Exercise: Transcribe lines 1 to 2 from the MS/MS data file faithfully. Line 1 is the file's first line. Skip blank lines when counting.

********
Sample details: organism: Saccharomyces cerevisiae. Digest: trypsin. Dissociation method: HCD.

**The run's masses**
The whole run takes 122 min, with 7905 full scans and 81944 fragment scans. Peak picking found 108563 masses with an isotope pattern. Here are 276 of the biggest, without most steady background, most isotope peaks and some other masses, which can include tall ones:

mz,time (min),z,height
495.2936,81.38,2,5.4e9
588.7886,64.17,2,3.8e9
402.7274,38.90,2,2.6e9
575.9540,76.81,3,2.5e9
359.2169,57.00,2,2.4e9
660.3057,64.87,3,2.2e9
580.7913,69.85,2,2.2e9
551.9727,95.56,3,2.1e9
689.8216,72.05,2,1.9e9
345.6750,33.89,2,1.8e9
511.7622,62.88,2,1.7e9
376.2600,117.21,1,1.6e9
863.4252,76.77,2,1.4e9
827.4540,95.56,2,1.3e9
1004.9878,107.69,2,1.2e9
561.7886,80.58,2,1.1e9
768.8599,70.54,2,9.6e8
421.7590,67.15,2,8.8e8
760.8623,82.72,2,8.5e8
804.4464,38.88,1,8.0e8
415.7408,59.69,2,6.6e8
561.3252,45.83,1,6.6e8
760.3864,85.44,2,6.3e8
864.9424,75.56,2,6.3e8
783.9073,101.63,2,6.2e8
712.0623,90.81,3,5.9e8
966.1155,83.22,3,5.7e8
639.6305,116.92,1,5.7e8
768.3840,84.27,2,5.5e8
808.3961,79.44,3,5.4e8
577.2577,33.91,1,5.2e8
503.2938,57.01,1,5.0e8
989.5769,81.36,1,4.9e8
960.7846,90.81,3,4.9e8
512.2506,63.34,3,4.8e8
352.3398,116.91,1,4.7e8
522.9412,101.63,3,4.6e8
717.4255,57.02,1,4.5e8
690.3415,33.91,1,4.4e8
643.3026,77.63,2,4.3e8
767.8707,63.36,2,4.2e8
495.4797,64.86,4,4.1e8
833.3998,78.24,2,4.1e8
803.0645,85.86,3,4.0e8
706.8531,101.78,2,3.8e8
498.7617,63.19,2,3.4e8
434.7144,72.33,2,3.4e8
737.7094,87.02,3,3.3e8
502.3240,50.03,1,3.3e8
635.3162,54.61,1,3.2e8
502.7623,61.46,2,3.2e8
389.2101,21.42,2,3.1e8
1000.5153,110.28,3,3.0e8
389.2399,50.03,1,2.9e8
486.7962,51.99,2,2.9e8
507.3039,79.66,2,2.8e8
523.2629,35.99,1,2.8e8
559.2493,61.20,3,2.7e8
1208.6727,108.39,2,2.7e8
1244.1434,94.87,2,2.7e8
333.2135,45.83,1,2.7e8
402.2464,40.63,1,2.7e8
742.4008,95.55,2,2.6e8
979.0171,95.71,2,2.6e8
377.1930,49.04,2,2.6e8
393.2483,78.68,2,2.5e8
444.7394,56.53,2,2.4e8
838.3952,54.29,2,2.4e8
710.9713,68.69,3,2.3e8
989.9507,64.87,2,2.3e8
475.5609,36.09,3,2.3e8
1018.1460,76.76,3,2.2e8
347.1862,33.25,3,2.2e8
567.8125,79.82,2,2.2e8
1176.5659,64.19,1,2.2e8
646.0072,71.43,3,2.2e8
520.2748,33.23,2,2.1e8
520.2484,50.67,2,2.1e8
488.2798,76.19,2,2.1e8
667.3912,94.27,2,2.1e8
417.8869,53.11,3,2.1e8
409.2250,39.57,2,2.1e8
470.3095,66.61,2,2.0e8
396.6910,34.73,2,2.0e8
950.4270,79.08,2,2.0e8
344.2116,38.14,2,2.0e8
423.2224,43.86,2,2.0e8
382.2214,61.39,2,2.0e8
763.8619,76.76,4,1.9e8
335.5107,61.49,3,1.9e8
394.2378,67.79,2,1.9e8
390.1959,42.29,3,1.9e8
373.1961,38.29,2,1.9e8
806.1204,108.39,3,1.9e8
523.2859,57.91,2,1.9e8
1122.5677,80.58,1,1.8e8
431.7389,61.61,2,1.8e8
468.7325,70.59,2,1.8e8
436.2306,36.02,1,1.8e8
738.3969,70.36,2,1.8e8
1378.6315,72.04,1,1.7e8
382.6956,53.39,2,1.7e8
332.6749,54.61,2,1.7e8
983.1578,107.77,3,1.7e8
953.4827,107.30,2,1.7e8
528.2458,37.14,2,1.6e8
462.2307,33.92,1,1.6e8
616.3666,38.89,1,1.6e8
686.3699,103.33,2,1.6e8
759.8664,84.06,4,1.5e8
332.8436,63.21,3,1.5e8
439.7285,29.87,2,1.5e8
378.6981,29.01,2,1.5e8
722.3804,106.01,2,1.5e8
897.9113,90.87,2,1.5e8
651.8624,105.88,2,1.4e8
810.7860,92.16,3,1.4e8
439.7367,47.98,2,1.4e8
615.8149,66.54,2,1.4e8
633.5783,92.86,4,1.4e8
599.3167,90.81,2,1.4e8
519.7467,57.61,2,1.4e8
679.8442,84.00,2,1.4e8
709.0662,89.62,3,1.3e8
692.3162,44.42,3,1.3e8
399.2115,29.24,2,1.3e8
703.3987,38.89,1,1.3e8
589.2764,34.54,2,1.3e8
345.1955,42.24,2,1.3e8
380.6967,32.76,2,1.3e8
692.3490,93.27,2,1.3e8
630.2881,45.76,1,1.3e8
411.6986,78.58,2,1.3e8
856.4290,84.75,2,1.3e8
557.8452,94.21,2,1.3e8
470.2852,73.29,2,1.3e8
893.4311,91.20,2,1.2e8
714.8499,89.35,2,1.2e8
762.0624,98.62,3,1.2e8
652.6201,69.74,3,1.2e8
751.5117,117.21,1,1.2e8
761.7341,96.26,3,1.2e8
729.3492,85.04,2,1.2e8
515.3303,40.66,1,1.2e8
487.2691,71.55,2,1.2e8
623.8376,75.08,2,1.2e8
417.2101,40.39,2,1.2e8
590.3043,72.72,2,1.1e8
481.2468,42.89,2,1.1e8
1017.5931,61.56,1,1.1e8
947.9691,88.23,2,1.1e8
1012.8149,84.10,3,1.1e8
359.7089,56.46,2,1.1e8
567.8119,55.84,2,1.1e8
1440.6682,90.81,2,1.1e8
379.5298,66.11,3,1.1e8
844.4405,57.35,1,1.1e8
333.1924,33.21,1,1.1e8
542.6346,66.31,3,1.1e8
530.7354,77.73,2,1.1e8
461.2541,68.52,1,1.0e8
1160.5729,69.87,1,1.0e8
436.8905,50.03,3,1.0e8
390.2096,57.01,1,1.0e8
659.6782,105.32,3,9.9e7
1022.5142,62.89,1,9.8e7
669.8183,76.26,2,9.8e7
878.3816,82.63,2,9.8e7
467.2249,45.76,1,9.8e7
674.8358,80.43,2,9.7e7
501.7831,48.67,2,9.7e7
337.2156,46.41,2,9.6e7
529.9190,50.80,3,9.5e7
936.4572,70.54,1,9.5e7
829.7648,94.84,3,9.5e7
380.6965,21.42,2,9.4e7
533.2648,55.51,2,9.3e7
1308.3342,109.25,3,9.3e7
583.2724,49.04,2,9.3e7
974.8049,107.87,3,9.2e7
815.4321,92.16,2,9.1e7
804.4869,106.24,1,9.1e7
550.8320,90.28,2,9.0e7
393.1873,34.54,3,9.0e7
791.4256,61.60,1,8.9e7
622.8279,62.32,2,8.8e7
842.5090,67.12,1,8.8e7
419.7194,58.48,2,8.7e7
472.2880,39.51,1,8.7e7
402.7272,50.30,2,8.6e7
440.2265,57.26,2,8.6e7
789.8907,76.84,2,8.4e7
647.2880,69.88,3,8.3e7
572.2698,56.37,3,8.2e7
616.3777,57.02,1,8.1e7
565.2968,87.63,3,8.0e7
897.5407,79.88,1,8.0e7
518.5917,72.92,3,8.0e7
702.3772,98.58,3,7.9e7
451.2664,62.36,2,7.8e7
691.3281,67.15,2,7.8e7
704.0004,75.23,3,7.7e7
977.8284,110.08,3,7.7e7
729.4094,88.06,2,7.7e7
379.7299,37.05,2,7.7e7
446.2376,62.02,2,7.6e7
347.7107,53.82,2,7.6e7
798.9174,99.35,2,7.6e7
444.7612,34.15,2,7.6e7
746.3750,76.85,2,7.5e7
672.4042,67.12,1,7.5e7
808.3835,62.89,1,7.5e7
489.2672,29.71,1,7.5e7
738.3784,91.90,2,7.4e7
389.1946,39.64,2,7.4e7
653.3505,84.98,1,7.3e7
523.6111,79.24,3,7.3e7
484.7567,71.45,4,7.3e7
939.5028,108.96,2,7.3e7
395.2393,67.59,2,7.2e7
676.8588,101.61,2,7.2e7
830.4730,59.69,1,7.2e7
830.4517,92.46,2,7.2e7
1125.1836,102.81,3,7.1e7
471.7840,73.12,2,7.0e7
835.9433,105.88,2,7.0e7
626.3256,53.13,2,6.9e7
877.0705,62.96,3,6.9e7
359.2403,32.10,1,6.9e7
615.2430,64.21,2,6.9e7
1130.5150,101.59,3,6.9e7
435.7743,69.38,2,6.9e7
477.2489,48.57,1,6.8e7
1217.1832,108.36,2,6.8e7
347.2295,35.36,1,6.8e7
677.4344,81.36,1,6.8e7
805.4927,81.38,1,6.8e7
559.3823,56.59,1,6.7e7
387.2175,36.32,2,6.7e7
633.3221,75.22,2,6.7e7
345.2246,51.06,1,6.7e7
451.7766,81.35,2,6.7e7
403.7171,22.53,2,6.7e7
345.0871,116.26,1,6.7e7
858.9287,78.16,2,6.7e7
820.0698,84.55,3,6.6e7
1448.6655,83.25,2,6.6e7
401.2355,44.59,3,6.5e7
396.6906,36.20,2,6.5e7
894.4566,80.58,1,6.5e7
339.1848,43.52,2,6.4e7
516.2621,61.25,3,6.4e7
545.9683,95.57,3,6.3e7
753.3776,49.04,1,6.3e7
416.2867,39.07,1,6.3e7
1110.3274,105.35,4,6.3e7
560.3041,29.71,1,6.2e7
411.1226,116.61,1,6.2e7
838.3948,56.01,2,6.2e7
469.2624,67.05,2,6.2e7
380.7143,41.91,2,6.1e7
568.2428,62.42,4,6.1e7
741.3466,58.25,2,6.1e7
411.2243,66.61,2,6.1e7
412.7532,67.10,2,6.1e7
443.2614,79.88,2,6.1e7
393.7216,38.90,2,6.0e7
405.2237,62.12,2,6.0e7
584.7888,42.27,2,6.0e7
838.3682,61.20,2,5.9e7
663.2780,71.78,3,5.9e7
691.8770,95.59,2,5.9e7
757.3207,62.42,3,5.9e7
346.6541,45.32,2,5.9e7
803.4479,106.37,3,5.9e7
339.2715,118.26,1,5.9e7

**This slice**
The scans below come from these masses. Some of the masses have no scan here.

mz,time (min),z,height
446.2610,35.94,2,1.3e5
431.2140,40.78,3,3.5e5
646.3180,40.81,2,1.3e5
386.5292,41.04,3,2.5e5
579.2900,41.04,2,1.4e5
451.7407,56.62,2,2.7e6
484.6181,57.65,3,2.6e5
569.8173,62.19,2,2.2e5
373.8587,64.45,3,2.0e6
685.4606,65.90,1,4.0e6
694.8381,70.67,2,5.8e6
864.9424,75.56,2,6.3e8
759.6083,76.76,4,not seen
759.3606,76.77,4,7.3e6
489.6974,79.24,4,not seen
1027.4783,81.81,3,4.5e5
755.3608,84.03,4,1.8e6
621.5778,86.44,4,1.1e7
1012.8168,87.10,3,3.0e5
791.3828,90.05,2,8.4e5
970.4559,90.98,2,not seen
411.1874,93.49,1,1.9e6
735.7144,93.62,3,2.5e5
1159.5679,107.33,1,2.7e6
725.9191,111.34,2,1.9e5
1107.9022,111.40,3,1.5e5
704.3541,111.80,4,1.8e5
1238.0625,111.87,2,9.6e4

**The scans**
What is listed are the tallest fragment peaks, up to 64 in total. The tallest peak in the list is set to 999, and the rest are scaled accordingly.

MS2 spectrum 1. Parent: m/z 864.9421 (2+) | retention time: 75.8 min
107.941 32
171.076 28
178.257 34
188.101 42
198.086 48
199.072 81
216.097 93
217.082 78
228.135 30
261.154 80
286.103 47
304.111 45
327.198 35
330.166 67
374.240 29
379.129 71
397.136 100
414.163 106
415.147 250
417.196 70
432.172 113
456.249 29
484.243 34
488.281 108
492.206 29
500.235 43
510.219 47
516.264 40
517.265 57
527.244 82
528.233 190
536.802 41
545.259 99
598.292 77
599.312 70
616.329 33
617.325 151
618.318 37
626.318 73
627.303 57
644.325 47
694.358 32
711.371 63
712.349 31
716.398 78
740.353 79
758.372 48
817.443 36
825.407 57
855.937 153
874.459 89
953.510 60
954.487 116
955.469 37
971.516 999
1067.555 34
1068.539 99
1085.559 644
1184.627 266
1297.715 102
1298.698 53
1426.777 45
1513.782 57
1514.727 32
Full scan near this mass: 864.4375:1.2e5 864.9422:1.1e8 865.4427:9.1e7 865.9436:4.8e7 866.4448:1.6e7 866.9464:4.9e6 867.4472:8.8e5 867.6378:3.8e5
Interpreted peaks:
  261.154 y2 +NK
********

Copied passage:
Sample details: organism: Saccharomyces cerevisiae. Digest: trypsin. Dissociation method: HCD.

**The run's masses**